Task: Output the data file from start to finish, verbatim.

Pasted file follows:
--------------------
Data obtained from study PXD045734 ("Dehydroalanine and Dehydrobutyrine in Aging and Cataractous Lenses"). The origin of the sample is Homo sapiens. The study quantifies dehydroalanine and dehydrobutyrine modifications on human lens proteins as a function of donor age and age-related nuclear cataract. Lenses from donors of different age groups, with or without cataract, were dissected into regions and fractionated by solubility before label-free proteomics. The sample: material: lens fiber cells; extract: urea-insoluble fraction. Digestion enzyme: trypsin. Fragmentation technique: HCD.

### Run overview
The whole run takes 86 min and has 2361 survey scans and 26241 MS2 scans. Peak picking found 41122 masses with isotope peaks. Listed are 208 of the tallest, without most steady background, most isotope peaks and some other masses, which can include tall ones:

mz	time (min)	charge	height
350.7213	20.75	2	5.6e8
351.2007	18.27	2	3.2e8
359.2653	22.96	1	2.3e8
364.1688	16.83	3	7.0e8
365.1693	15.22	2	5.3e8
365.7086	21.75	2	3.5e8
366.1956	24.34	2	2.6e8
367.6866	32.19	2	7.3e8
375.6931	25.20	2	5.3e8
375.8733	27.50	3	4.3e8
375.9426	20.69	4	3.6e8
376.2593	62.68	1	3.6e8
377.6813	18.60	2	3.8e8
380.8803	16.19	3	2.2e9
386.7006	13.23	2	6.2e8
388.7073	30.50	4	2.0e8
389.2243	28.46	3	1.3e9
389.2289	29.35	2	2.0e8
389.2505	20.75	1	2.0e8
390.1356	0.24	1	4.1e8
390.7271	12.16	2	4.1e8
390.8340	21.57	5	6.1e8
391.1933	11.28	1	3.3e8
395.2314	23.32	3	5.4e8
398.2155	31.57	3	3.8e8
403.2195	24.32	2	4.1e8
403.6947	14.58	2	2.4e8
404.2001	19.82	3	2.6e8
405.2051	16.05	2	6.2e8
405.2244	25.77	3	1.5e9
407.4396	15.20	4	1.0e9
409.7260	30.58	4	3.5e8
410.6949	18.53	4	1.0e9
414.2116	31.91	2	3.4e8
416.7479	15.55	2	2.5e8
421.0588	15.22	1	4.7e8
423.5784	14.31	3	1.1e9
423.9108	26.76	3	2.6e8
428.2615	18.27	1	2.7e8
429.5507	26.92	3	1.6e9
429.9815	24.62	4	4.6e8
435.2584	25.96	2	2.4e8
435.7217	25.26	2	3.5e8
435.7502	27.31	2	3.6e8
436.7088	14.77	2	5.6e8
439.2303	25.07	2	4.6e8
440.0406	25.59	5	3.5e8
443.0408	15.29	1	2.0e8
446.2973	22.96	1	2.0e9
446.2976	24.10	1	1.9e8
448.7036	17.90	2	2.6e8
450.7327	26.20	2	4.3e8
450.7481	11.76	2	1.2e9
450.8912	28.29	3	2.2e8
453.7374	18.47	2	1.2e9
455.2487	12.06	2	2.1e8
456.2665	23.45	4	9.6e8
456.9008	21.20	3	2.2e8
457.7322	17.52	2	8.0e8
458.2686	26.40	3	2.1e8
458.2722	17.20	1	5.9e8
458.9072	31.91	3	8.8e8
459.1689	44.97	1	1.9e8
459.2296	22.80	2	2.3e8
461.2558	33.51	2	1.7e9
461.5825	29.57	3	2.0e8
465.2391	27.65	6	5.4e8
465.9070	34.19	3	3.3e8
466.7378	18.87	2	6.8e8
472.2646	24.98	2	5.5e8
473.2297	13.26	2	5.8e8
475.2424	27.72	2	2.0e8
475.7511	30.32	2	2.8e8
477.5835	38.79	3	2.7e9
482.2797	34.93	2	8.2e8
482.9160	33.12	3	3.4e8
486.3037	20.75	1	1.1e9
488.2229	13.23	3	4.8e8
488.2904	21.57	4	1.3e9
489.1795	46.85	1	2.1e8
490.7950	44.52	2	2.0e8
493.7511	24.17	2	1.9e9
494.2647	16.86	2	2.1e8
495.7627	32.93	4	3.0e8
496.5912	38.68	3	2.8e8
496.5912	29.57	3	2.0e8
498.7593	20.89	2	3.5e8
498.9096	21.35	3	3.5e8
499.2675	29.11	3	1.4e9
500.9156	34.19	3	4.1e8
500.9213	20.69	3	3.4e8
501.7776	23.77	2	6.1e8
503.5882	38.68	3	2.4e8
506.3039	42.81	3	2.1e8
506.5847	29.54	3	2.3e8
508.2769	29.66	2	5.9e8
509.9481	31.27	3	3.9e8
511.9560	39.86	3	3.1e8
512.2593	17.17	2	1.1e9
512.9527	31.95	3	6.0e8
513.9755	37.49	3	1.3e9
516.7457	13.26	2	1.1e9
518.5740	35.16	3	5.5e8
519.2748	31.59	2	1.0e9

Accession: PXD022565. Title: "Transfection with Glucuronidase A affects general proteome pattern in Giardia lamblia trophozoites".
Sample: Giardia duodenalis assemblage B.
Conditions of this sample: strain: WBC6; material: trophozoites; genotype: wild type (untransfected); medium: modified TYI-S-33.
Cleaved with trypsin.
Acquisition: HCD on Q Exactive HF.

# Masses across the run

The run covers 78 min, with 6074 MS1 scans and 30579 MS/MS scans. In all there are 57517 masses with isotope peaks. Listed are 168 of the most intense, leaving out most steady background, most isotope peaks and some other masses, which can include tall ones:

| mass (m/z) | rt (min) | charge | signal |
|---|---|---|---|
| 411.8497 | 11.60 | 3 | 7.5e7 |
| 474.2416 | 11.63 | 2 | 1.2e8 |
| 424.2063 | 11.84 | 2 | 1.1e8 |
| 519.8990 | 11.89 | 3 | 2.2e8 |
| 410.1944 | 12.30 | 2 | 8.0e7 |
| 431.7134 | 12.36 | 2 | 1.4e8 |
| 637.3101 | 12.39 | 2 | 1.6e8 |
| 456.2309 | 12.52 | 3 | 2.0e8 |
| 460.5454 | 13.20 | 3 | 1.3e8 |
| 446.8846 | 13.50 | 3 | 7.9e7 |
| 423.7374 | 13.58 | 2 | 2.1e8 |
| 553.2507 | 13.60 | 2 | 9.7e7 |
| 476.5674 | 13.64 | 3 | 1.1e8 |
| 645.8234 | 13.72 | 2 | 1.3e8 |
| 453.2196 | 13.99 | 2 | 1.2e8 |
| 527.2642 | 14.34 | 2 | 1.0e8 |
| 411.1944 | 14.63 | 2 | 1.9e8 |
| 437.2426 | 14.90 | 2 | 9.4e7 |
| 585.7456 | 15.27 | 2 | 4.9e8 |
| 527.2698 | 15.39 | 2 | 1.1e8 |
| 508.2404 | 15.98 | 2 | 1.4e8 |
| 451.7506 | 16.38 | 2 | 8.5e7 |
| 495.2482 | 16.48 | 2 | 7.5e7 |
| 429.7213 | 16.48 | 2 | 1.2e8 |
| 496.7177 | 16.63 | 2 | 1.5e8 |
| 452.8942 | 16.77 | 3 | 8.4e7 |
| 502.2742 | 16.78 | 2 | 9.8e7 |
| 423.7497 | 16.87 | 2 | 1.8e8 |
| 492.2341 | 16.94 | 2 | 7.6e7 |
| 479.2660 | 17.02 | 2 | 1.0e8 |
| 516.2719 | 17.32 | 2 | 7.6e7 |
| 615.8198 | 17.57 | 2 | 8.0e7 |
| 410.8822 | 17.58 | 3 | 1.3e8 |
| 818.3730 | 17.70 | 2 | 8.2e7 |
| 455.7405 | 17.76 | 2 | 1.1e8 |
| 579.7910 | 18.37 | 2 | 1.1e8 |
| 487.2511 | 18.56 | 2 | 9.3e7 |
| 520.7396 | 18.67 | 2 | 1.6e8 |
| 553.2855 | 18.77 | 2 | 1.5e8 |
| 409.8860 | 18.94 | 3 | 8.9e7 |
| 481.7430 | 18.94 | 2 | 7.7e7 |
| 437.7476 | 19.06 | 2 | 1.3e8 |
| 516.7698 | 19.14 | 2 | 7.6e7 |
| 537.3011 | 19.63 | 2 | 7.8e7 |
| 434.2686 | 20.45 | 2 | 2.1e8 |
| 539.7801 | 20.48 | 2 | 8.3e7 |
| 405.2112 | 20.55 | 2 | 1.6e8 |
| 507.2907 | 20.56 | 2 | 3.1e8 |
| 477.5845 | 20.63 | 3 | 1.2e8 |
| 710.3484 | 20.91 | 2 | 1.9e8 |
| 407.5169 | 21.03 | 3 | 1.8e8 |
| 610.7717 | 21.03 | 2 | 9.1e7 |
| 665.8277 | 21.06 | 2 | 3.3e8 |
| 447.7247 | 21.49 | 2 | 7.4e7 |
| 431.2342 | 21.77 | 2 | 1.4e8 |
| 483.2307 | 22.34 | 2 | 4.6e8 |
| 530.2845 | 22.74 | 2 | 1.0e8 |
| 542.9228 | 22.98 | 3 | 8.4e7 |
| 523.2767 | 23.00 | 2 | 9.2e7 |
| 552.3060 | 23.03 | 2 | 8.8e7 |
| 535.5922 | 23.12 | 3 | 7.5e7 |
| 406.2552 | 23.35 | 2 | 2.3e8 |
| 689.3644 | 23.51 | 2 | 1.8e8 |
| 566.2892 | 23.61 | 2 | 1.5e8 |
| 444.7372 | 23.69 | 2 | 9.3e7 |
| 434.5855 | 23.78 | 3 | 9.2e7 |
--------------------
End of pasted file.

Data obtained from study PXD045734 ("Dehydroalanine and Dehydrobutyrine in Aging and Cataractous Lenses"). The origin of the sample is Homo sapiens. The study quantifies dehydroalanine and dehydrobutyrine modifications on human lens proteins as a function of donor age and age-related nuclear cataract. Lenses from donors of different age groups, with or without cataract, were dissected into regions and fractionated by solubility before label-free proteomics. The sample: material: lens fiber cells; extract: urea-insoluble fraction. Digestion enzyme: trypsin. Fragmentation technique: HCD.

### Run overview
The whole run takes 86 min and has 2361 survey scans and 26241 MS2 scans. Peak picking found 41122 masses with isotope peaks. Listed are 208 of the tallest, without most steady background, most isotope peaks and some other masses, which can include tall ones:

mz	time (min)	charge	height
350.7213	20.75	2	5.6e8
351.2007	18.27	2	3.2e8
359.2653	22.96	1	2.3e8
364.1688	16.83	3	7.0e8
365.1693	15.22	2	5.3e8
365.7086	21.75	2	3.5e8
366.1956	24.34	2	2.6e8
367.6866	32.19	2	7.3e8
375.6931	25.20	2	5.3e8
375.8733	27.50	3	4.3e8
375.9426	20.69	4	3.6e8
376.2593	62.68	1	3.6e8
377.6813	18.60	2	3.8e8
380.8803	16.19	3	2.2e9
386.7006	13.23	2	6.2e8
388.7073	30.50	4	2.0e8
389.2243	28.46	3	1.3e9
389.2289	29.35	2	2.0e8
389.2505	20.75	1	2.0e8
390.1356	0.24	1	4.1e8
390.7271	12.16	2	4.1e8
390.8340	21.57	5	6.1e8
391.1933	11.28	1	3.3e8
395.2314	23.32	3	5.4e8
398.2155	31.57	3	3.8e8
403.2195	24.32	2	4.1e8
403.6947	14.58	2	2.4e8
404.2001	19.82	3	2.6e8
405.2051	16.05	2	6.2e8
405.2244	25.77	3	1.5e9
407.4396	15.20	4	1.0e9
409.7260	30.58	4	3.5e8
410.6949	18.53	4	1.0e9
414.2116	31.91	2	3.4e8
416.7479	15.55	2	2.5e8
421.0588	15.22	1	4.7e8
423.5784	14.31	3	1.1e9
423.9108	26.76	3	2.6e8
428.2615	18.27	1	2.7e8
429.5507	26.92	3	1.6e9
429.9815	24.62	4	4.6e8
435.2584	25.96	2	2.4e8
435.7217	25.26	2	3.5e8
435.7502	27.31	2	3.6e8
436.7088	14.77	2	5.6e8
439.2303	25.07	2	4.6e8
440.0406	25.59	5	3.5e8
443.0408	15.29	1	2.0e8
446.2973	22.96	1	2.0e9
446.2976	24.10	1	1.9e8
448.7036	17.90	2	2.6e8
450.7327	26.20	2	4.3e8
450.7481	11.76	2	1.2e9
450.8912	28.29	3	2.2e8
453.7374	18.47	2	1.2e9
455.2487	12.06	2	2.1e8
456.2665	23.45	4	9.6e8
456.9008	21.20	3	2.2e8
457.7322	17.52	2	8.0e8
458.2686	26.40	3	2.1e8
458.2722	17.20	1	5.9e8
458.9072	31.91	3	8.8e8
459.1689	44.97	1	1.9e8
459.2296	22.80	2	2.3e8
461.2558	33.51	2	1.7e9
461.5825	29.57	3	2.0e8
465.2391	27.65	6	5.4e8
465.9070	34.19	3	3.3e8
466.7378	18.87	2	6.8e8
472.2646	24.98	2	5.5e8
473.2297	13.26	2	5.8e8
475.2424	27.72	2	2.0e8
475.7511	30.32	2	2.8e8
477.5835	38.79	3	2.7e9
482.2797	34.93	2	8.2e8
482.9160	33.12	3	3.4e8
486.3037	20.75	1	1.1e9
488.2229	13.23	3	4.8e8
488.2904	21.57	4	1.3e9
489.1795	46.85	1	2.1e8
490.7950	44.52	2	2.0e8
493.7511	24.17	2	1.9e9
494.2647	16.86	2	2.1e8
495.7627	32.93	4	3.0e8
496.5912	38.68	3	2.8e8
496.5912	29.57	3	2.0e8
498.7593	20.89	2	3.5e8
498.9096	21.35	3	3.5e8
499.2675	29.11	3	1.4e9
500.9156	34.19	3	4.1e8
500.9213	20.69	3	3.4e8
501.7776	23.77	2	6.1e8
503.5882	38.68	3	2.4e8
506.3039	42.81	3	2.1e8
506.5847	29.54	3	2.3e8
508.2769	29.66	2	5.9e8
509.9481	31.27	3	3.9e8
511.9560	39.86	3	3.1e8
512.2593	17.17	2	1.1e9
512.9527	31.95	3	6.0e8
513.9755	37.49	3	1.3e9
516.7457	13.26	2	1.1e9
518.5740	35.16	3	5.5e8
519.2748	31.59	2	1.0e9

Accession: PXD022565. Title: "Transfection with Glucuronidase A affects general proteome pattern in Giardia lamblia trophozoites".
Sample: Giardia duodenalis assemblage B.
Conditions of this sample: strain: WBC6; material: trophozoites; genotype: wild type (untransfected); medium: modified TYI-S-33.
Cleaved with trypsin.
Acquisition: HCD on Q Exactive HF.

# Masses across the run

The run covers 78 min, with 6074 MS1 scans and 30579 MS/MS scans. In all there are 57517 masses with isotope peaks. Listed are 168 of the most intense, leaving out most steady background, most isotope peaks and some other masses, which can include tall ones:

| mass (m/z) | rt (min) | charge | signal |
|---|---|---|---|
| 411.8497 | 11.60 | 3 | 7.5e7 |
| 474.2416 | 11.63 | 2 | 1.2e8 |
| 424.2063 | 11.84 | 2 | 1.1e8 |
| 519.8990 | 11.89 | 3 | 2.2e8 |
| 410.1944 | 12.30 | 2 | 8.0e7 |
| 431.7134 | 12.36 | 2 | 1.4e8 |
| 637.3101 | 12.39 | 2 | 1.6e8 |
| 456.2309 | 12.52 | 3 | 2.0e8 |
| 460.5454 | 13.20 | 3 | 1.3e8 |
| 446.8846 | 13.50 | 3 | 7.9e7 |
| 423.7374 | 13.58 | 2 | 2.1e8 |
| 553.2507 | 13.60 | 2 | 9.7e7 |
| 476.5674 | 13.64 | 3 | 1.1e8 |
| 645.8234 | 13.72 | 2 | 1.3e8 |
| 453.2196 | 13.99 | 2 | 1.2e8 |
| 527.2642 | 14.34 | 2 | 1.0e8 |
| 411.1944 | 14.63 | 2 | 1.9e8 |
| 437.2426 | 14.90 | 2 | 9.4e7 |
| 585.7456 | 15.27 | 2 | 4.9e8 |
| 527.2698 | 15.39 | 2 | 1.1e8 |
| 508.2404 | 15.98 | 2 | 1.4e8 |
| 451.7506 | 16.38 | 2 | 8.5e7 |
| 495.2482 | 16.48 | 2 | 7.5e7 |
| 429.7213 | 16.48 | 2 | 1.2e8 |
| 496.7177 | 16.63 | 2 | 1.5e8 |
| 452.8942 | 16.77 | 3 | 8.4e7 |
| 502.2742 | 16.78 | 2 | 9.8e7 |
| 423.7497 | 16.87 | 2 | 1.8e8 |
| 492.2341 | 16.94 | 2 | 7.6e7 |
| 479.2660 | 17.02 | 2 | 1.0e8 |
| 516.2719 | 17.32 | 2 | 7.6e7 |
| 615.8198 | 17.57 | 2 | 8.0e7 |
| 410.8822 | 17.58 | 3 | 1.3e8 |
| 818.3730 | 17.70 | 2 | 8.2e7 |
| 455.7405 | 17.76 | 2 | 1.1e8 |
| 579.7910 | 18.37 | 2 | 1.1e8 |
| 487.2511 | 18.56 | 2 | 9.3e7 |
| 520.7396 | 18.67 | 2 | 1.6e8 |
| 553.2855 | 18.77 | 2 | 1.5e8 |
| 409.8860 | 18.94 | 3 | 8.9e7 |
| 481.7430 | 18.94 | 2 | 7.7e7 |
| 437.7476 | 19.06 | 2 | 1.3e8 |
| 516.7698 | 19.14 | 2 | 7.6e7 |
| 537.3011 | 19.63 | 2 | 7.8e7 |
| 434.2686 | 20.45 | 2 | 2.1e8 |
| 539.7801 | 20.48 | 2 | 8.3e7 |
| 405.2112 | 20.55 | 2 | 1.6e8 |
| 507.2907 | 20.56 | 2 | 3.1e8 |
| 477.5845 | 20.63 | 3 | 1.2e8 |
| 710.3484 | 20.91 | 2 | 1.9e8 |
| 407.5169 | 21.03 | 3 | 1.8e8 |
| 610.7717 | 21.03 | 2 | 9.1e7 |
| 665.8277 | 21.06 | 2 | 3.3e8 |
| 447.7247 | 21.49 | 2 | 7.4e7 |
| 431.2342 | 21.77 | 2 | 1.4e8 |
| 483.2307 | 22.34 | 2 | 4.6e8 |
| 530.2845 | 22.74 | 2 | 1.0e8 |
| 542.9228 | 22.98 | 3 | 8.4e7 |
| 523.2767 | 23.00 | 2 | 9.2e7 |
| 552.3060 | 23.03 | 2 | 8.8e7 |
| 535.5922 | 23.12 | 3 | 7.5e7 |
| 406.2552 | 23.35 | 2 | 2.3e8 |
| 689.3644 | 23.51 | 2 | 1.8e8 |
| 566.2892 | 23.61 | 2 | 1.5e8 |
| 444.7372 | 23.69 | 2 | 9.3e7 |
| 434.5855 | 23.78 | 3 | 9.2e7 |